The spindle motor 106 is typically de-energized when the disc drive 100 is not in use for extended periods of time. The heads 118 are moved over park zones 120 near the inner diameter of the discs 108 when the drive motor is de-energized. The heads 118 are secured over the park zones 120 through the use of an actuator latch arrangement, which prevents inadvertent rotation of the actuator assembly 110 when the heads are parked.
A flex assembly 130 provides the requisite electrical connection paths for the actuator assembly 110 while allowing pivotal movement of the actuator assembly 110 during operation. The flex assembly includes a printed circuit board 132 to which head wires (not shown) are connected; the head wires being routed along the actuator arms 114 and the flexures 116 to the heads 118. The printed circuit board 132 typically includes circuitry for controlling the write currents applied to the heads 118 during a write operation and a preamplifier for amplifying read signals generated by the heads 118 during a read operation. The flex assembly terminates at a flex bracket 134 for communication through the base deck 102 to a disc drive printed circuit board (not shown) mounted to the bottom side of the disc drive 100.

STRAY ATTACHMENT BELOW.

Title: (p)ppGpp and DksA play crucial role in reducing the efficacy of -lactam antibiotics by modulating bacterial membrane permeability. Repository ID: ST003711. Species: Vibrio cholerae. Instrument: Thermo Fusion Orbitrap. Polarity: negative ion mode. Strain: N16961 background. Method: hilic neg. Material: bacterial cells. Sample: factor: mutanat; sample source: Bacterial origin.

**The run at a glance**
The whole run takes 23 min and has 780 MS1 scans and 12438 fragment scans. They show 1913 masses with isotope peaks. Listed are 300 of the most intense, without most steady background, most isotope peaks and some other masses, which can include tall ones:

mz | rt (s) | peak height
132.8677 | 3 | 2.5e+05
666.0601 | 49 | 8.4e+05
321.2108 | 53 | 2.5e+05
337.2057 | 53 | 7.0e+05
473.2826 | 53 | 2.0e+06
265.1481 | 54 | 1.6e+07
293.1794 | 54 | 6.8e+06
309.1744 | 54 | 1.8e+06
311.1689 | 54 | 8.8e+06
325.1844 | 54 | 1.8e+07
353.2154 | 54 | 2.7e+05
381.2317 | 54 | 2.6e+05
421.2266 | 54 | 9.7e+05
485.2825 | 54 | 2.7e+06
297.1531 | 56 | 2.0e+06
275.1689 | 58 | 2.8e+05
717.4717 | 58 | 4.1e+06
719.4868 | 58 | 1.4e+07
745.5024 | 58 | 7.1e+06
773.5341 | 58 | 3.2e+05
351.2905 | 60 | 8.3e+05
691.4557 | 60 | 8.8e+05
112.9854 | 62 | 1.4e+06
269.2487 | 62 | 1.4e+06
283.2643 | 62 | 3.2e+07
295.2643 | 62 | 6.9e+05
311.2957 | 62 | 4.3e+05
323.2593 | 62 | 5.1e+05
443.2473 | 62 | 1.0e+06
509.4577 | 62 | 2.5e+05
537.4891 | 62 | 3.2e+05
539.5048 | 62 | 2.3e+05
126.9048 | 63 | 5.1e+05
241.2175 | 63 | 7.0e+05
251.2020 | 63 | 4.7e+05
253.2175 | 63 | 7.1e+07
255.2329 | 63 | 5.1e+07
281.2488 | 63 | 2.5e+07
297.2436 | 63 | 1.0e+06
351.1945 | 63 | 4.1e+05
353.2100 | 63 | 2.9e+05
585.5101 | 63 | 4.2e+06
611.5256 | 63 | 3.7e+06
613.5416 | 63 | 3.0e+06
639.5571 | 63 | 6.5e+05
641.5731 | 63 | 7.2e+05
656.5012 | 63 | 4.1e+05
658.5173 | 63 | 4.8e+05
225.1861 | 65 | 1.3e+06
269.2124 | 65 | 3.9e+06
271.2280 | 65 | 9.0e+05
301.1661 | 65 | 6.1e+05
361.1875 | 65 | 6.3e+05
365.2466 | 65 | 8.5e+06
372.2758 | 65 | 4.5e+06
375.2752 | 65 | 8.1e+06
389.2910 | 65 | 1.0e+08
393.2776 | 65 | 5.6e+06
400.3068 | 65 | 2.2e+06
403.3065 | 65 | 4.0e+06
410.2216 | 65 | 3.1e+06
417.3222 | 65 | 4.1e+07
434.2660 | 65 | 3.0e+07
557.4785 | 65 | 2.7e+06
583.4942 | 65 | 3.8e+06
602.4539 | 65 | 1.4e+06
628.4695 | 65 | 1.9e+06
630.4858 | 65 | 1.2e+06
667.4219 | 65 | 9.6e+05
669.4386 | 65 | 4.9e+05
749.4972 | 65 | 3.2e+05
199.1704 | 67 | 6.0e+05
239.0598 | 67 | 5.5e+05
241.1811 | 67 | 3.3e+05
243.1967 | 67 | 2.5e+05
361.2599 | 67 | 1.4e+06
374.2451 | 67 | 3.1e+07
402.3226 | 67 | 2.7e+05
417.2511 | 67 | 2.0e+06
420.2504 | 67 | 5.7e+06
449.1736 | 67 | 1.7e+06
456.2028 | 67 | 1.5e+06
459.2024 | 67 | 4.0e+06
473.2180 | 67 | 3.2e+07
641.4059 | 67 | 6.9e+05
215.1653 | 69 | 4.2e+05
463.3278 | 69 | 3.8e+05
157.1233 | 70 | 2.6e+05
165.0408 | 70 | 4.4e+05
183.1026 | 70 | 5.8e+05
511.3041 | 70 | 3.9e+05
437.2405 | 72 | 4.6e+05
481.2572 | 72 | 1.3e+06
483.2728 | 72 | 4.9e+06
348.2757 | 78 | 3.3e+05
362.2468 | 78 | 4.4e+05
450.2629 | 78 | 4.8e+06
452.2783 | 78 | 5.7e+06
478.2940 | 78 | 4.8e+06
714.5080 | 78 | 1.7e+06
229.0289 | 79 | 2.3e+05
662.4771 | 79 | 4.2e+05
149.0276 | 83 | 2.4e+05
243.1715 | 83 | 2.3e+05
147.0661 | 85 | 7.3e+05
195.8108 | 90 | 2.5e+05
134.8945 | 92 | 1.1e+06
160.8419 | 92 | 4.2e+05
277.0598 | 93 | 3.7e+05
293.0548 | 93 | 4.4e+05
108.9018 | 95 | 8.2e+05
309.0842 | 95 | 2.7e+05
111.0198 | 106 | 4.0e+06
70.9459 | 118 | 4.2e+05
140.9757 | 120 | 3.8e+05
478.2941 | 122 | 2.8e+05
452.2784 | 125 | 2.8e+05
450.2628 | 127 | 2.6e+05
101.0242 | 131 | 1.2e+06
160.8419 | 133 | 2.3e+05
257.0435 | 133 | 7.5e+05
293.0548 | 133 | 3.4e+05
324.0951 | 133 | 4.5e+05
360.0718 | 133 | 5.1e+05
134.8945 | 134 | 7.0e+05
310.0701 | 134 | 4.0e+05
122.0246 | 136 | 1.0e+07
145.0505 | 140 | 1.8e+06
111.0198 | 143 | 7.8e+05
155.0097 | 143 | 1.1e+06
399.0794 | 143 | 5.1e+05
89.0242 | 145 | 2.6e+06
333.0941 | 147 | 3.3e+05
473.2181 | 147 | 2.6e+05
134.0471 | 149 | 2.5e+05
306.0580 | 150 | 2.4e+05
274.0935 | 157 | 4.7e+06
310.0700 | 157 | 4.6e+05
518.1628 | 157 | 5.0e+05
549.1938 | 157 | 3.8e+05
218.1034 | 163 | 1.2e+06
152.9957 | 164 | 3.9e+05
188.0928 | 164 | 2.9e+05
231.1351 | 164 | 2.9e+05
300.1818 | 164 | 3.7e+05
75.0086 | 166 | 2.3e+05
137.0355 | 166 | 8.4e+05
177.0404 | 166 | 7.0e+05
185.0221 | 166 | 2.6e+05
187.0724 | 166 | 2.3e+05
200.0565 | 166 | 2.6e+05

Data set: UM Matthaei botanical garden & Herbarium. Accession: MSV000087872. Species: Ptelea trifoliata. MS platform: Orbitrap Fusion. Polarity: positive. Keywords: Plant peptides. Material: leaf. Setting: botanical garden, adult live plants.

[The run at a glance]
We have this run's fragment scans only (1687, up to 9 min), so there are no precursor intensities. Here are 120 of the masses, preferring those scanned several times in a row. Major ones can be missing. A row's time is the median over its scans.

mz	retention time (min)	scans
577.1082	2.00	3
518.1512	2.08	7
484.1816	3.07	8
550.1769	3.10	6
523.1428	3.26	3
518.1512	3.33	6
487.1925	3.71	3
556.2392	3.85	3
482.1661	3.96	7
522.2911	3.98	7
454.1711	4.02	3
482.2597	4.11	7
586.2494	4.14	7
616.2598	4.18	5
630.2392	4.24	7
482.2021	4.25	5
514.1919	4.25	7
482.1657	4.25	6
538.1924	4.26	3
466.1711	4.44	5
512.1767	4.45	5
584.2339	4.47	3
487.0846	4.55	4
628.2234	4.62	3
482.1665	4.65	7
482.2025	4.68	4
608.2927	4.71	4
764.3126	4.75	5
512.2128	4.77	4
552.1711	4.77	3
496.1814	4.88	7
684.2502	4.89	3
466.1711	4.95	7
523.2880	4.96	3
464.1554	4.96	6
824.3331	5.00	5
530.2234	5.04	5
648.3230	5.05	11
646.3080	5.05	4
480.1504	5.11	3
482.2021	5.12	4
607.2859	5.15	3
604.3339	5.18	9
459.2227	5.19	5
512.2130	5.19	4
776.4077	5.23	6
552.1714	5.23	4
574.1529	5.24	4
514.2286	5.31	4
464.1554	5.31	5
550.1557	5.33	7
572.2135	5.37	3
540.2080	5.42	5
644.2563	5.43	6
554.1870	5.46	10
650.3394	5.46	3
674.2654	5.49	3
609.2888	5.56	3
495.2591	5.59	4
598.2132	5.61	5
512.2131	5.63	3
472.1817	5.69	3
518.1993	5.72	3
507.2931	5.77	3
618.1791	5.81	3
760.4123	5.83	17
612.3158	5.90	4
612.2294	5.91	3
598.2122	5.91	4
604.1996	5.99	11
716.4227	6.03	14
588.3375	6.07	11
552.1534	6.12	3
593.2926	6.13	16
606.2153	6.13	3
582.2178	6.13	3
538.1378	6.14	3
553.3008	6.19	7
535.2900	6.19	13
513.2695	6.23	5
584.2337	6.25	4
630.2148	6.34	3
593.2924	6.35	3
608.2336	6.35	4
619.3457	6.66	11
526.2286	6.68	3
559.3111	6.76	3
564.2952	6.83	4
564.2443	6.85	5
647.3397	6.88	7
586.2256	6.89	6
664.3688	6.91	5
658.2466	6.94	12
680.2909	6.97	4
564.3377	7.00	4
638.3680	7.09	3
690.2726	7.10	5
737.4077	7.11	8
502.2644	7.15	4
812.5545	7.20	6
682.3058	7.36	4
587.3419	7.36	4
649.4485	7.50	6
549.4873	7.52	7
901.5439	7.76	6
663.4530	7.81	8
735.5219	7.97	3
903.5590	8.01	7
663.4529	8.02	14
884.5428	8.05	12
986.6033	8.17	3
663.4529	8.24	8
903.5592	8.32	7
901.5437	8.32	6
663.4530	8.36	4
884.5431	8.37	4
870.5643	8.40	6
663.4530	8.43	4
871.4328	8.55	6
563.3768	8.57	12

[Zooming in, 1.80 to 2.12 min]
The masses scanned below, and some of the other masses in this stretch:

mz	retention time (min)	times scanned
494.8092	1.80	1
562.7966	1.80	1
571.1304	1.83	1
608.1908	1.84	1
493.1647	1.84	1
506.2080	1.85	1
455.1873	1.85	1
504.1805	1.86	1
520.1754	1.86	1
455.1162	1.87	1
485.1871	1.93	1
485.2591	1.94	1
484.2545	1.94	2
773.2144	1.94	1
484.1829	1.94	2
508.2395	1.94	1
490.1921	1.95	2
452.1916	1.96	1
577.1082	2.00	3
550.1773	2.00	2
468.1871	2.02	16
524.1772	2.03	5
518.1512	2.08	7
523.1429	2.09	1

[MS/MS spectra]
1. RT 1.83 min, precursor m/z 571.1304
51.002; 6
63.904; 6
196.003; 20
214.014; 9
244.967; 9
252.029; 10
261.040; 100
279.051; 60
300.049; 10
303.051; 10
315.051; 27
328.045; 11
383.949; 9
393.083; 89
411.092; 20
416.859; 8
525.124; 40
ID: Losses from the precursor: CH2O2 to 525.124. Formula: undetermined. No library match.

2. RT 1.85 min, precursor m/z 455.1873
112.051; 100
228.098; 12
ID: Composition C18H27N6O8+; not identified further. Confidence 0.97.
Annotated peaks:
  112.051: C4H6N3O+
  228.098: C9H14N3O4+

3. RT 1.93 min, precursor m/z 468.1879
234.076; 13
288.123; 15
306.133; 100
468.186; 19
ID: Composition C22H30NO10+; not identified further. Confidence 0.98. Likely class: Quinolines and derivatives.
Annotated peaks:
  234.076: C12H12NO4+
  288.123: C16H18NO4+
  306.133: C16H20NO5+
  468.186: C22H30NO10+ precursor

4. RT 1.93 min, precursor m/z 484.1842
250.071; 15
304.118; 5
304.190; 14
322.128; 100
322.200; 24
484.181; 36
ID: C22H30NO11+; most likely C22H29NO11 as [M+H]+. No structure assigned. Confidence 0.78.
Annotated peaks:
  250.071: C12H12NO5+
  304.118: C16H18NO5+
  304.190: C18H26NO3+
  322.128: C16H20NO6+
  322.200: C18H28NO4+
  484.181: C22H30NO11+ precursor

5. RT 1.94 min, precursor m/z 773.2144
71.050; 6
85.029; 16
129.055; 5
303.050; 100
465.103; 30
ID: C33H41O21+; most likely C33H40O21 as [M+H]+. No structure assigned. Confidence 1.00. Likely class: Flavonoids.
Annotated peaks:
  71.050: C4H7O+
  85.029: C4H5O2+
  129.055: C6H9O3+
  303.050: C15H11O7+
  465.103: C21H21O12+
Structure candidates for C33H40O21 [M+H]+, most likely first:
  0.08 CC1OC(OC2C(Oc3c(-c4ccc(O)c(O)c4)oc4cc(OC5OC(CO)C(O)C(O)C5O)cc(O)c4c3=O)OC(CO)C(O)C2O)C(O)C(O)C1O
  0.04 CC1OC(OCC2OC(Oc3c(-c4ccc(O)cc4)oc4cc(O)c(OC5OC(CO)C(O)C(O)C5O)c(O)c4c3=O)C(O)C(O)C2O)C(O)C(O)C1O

Referring now to
Stack 220 includes a cap/contact layer 230, a free layer 232, an insulating or semiconducting tunnel barrier 234, a synthetic antiferromagnet 236, a pinning layer 238, and a seed/contact layer 240. Stack 220 is positioned between the top and bottom shields with the cap and seed layers contacting the top and bottom shields 222 and 224, respectively. The free layer 232 is separated from the synthetic antiferromagnet 236 by the tunnel barrier layer 234. The pinned layer portion of the synthetic antiferromagnet 236 has a magnetization that is pinned in a fixed orientation in the same plane as the pinning layer 238 magnetization, while a reference layer portion of the synthetic antiferromagnet 236 has its orientation fixed 180 degrees to the magnetization orientation of the pinned layer portion. Permanent magnets 226 and 228 are positioned on opposite sides of stack 220 to fix the magnetization orientation of the free layer 232 parallel to a surface of a memory media from which the TMR head 218 is reading.